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Non-EU national is suing platform over alleged mental-health damage 
A former Facebook content moderator who is suing the firm over alleged mental health damage arising out of their employment has been granted anonymity by the High Court after expressing fears for their security and safety. 
The employee, a non-EU national, said there were concerns the nature of their previous role within the social media company puts them at risk of government retaliation in another jurisdiction they regularly visit. 
The court heard the plaintiff also sought the anonymity orders due to suffering from psychological issues alleged to have been caused by their exposure to extremely graphic and disturbing images of violence, torture, child sex abuse imagery and terror-related violence in working as a moderator for the company in Ireland. 
Mr Justice Charles Meenan made orders anonymising the plaintiff pursuant to the inherent jurisdiction of the court, as well as under legislation to protect the identity of people with medical conditions. 
Fiona Nolan, instructed by Coleman Legal Partners, for the plaintiff, said the defendants were consenting to the request. 
The plaintiff’s case is against Facebook Ireland Limited, which has its registered office at Grand Canal Square, Dublin 2. The claims in the action are denied. 
Facebook as a threat 
In documents before the court, it was claimed the worker’s safety concerns arise from circumstances where Facebook is viewed as a threat by the government of a country they visit. The worker claims recent events concerning the potential external interference, including from Russia, with United States elections have created a bigger threat in the particular location for those employed by the company “simply by virtue of association”.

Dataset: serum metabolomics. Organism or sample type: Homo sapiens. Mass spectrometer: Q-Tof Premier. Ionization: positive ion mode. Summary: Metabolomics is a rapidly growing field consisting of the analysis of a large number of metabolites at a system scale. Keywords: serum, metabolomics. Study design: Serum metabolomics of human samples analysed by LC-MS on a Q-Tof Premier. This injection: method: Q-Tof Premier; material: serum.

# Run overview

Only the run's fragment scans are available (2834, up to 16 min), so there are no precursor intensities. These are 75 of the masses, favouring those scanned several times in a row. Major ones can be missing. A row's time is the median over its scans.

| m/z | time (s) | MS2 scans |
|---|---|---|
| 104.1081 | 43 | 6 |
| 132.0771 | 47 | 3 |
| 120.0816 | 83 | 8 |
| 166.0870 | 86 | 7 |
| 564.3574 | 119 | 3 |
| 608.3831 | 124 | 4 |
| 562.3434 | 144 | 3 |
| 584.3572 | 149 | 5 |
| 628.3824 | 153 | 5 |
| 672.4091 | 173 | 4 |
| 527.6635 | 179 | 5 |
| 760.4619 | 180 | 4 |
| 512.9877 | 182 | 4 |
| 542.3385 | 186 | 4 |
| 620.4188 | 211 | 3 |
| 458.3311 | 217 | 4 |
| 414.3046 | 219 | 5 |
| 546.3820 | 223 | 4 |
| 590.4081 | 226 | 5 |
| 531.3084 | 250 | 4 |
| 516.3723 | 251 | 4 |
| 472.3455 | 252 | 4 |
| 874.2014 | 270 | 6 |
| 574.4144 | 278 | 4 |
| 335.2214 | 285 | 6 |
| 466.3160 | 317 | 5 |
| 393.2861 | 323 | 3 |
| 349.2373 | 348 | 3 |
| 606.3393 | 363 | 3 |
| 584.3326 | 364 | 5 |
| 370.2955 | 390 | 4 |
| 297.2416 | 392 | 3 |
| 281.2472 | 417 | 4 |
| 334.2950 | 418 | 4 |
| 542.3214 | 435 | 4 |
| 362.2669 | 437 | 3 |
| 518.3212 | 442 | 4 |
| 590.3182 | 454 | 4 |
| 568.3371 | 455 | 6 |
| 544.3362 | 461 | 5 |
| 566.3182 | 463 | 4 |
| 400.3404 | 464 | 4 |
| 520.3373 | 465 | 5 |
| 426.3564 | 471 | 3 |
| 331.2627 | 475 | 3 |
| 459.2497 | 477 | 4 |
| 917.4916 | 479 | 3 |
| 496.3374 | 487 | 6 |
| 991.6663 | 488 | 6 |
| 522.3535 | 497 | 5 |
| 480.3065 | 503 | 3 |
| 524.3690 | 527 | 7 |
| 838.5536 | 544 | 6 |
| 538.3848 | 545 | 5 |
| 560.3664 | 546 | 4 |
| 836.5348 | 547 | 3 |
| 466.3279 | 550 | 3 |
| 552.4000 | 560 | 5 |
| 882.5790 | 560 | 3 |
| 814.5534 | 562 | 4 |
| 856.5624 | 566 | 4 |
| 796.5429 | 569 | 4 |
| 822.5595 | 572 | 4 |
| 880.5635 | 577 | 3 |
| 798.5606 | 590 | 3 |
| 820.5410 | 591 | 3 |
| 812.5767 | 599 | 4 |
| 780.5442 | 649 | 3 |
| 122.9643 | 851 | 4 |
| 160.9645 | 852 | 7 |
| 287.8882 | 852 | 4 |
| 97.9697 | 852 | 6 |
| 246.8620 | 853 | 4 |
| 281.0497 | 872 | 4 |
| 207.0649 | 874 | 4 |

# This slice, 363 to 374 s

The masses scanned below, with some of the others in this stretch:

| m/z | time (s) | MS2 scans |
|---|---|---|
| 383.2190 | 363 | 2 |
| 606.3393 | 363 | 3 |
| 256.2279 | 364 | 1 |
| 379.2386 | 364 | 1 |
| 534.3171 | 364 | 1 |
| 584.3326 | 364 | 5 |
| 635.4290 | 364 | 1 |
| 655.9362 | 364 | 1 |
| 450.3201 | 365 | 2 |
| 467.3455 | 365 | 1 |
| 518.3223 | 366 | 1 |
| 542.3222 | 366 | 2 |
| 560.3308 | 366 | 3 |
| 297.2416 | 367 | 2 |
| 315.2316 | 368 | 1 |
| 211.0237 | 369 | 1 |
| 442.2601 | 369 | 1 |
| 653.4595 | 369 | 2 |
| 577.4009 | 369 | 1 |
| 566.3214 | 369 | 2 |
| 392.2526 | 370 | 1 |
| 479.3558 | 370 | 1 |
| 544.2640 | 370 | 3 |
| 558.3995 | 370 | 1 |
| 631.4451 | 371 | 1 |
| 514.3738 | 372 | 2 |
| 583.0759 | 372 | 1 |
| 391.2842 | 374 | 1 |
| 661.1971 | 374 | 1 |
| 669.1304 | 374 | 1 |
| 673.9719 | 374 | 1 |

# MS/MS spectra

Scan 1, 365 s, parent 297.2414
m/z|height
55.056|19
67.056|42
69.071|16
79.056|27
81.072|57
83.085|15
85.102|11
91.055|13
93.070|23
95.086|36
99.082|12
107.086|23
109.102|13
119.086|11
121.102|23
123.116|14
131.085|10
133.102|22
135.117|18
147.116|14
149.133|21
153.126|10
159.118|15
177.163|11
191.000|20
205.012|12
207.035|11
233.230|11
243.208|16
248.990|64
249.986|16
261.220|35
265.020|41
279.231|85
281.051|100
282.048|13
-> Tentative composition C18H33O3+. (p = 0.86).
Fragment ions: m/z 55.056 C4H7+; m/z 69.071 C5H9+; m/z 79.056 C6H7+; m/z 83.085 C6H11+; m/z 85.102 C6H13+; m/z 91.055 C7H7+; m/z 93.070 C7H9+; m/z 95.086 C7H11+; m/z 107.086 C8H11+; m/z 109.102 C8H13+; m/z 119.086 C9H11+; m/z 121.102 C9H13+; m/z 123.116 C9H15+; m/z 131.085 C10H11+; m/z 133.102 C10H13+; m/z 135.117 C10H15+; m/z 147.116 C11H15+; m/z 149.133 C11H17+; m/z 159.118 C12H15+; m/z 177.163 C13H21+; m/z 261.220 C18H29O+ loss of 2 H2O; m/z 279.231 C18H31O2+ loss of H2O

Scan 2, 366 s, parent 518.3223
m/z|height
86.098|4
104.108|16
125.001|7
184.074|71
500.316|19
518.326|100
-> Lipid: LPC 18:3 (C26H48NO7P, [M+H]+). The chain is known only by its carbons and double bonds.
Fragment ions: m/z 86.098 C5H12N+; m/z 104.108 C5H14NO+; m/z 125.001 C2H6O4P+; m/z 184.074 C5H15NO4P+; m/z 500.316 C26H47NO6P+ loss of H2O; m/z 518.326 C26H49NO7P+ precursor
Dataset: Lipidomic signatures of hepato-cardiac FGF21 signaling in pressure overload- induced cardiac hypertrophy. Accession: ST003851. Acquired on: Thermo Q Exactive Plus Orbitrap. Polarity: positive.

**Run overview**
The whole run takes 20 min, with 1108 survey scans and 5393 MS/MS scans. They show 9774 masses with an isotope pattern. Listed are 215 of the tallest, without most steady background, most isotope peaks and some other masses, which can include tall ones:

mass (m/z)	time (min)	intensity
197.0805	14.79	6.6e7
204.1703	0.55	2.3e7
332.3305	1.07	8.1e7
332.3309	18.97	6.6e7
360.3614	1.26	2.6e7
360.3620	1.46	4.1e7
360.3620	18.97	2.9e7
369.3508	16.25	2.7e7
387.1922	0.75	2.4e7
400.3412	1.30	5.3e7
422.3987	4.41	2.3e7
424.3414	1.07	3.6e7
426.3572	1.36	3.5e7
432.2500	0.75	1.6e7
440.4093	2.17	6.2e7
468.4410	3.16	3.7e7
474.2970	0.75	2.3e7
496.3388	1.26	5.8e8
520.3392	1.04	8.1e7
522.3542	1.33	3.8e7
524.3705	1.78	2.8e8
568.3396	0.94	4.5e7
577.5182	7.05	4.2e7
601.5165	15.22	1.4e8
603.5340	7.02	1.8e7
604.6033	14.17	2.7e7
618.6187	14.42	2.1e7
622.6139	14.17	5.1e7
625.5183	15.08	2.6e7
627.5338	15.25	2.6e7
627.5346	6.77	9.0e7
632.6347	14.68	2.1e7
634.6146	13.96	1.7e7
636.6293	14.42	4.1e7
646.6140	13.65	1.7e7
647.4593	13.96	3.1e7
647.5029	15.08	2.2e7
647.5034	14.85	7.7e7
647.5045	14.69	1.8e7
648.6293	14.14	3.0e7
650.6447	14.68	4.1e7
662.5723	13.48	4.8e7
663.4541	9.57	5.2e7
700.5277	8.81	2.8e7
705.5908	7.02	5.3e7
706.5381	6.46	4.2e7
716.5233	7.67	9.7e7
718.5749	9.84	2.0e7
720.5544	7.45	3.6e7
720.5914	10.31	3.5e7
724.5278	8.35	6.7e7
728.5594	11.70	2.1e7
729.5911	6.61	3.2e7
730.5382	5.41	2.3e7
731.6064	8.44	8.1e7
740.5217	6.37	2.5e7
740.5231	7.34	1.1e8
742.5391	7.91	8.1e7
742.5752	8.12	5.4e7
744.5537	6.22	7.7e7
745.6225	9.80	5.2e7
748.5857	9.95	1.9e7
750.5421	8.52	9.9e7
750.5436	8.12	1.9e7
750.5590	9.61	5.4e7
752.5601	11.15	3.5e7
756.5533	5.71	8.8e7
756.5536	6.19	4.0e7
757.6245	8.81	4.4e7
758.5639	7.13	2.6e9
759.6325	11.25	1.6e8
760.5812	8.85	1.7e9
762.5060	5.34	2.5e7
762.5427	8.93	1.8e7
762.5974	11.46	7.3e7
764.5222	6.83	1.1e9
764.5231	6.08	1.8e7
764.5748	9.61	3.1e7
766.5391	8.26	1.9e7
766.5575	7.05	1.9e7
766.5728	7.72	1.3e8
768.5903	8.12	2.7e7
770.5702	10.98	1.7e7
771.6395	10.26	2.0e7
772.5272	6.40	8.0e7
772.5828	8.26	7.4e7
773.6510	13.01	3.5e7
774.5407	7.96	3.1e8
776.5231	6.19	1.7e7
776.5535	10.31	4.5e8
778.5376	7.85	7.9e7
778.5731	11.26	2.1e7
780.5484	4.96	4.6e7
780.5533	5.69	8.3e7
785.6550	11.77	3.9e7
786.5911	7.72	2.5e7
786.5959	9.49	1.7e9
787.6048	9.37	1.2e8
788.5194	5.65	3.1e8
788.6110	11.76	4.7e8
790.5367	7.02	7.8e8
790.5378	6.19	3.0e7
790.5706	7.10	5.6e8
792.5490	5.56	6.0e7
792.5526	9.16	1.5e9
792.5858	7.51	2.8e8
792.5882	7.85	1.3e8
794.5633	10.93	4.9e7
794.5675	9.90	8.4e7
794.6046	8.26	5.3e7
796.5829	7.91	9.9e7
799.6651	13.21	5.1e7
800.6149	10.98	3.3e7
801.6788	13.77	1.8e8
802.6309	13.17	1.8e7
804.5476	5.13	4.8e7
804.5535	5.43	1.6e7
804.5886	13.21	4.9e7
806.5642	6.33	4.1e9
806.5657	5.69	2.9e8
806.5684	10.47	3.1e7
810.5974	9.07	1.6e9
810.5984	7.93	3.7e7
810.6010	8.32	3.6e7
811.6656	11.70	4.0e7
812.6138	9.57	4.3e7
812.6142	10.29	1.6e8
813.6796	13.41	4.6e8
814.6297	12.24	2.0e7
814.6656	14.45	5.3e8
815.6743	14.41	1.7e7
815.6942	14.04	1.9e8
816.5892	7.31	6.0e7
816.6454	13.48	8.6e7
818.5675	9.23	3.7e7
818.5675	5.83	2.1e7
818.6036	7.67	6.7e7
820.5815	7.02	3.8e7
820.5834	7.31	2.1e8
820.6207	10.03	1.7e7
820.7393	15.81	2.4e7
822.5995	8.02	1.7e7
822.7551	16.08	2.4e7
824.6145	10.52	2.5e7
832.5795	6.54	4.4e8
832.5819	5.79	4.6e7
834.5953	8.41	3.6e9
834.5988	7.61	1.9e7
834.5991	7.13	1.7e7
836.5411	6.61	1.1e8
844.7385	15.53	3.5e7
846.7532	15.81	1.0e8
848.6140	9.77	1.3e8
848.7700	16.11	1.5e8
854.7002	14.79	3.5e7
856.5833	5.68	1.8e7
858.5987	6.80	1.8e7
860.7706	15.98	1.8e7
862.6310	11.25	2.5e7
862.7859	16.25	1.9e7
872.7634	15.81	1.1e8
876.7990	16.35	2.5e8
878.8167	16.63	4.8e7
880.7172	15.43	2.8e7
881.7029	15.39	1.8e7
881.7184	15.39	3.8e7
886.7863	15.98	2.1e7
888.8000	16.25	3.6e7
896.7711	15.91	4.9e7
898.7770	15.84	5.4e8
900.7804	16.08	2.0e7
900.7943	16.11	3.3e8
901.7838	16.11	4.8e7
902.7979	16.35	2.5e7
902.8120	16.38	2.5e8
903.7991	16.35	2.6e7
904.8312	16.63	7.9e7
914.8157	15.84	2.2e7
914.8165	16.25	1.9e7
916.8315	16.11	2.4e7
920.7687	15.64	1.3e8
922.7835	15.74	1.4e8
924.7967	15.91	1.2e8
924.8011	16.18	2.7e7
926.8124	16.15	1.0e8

In the action, the worker is suing for damages for personal injuries allegedly arising out of the negligence, breach of duty and reckless infliction of emotional suffering on the part of Facebook, its servants or agents in allegedly failing to provide a safe system of work. 
The worker claims their job was “dramatically different” to what had been originally presented to them. It is claimed that it was mentioned in passing during an interview that it might be necessary, on occasions, to view imagery of nudity or violence. 
‘Extremely onerous quota’ 
The plaintiff claims they were required to complete an “extremely onerous quota” of viewing 1,200 content pieces per day. 
It is claimed the plaintiff experienced nightmares and insomnia after videos of children and adults being assaulted, tortured and violently murdered. Further, it is alleged the defendant company offered “little or no support” to the plaintiff in relation to these circumstances. 
The proceedings were adjourned to a later date. 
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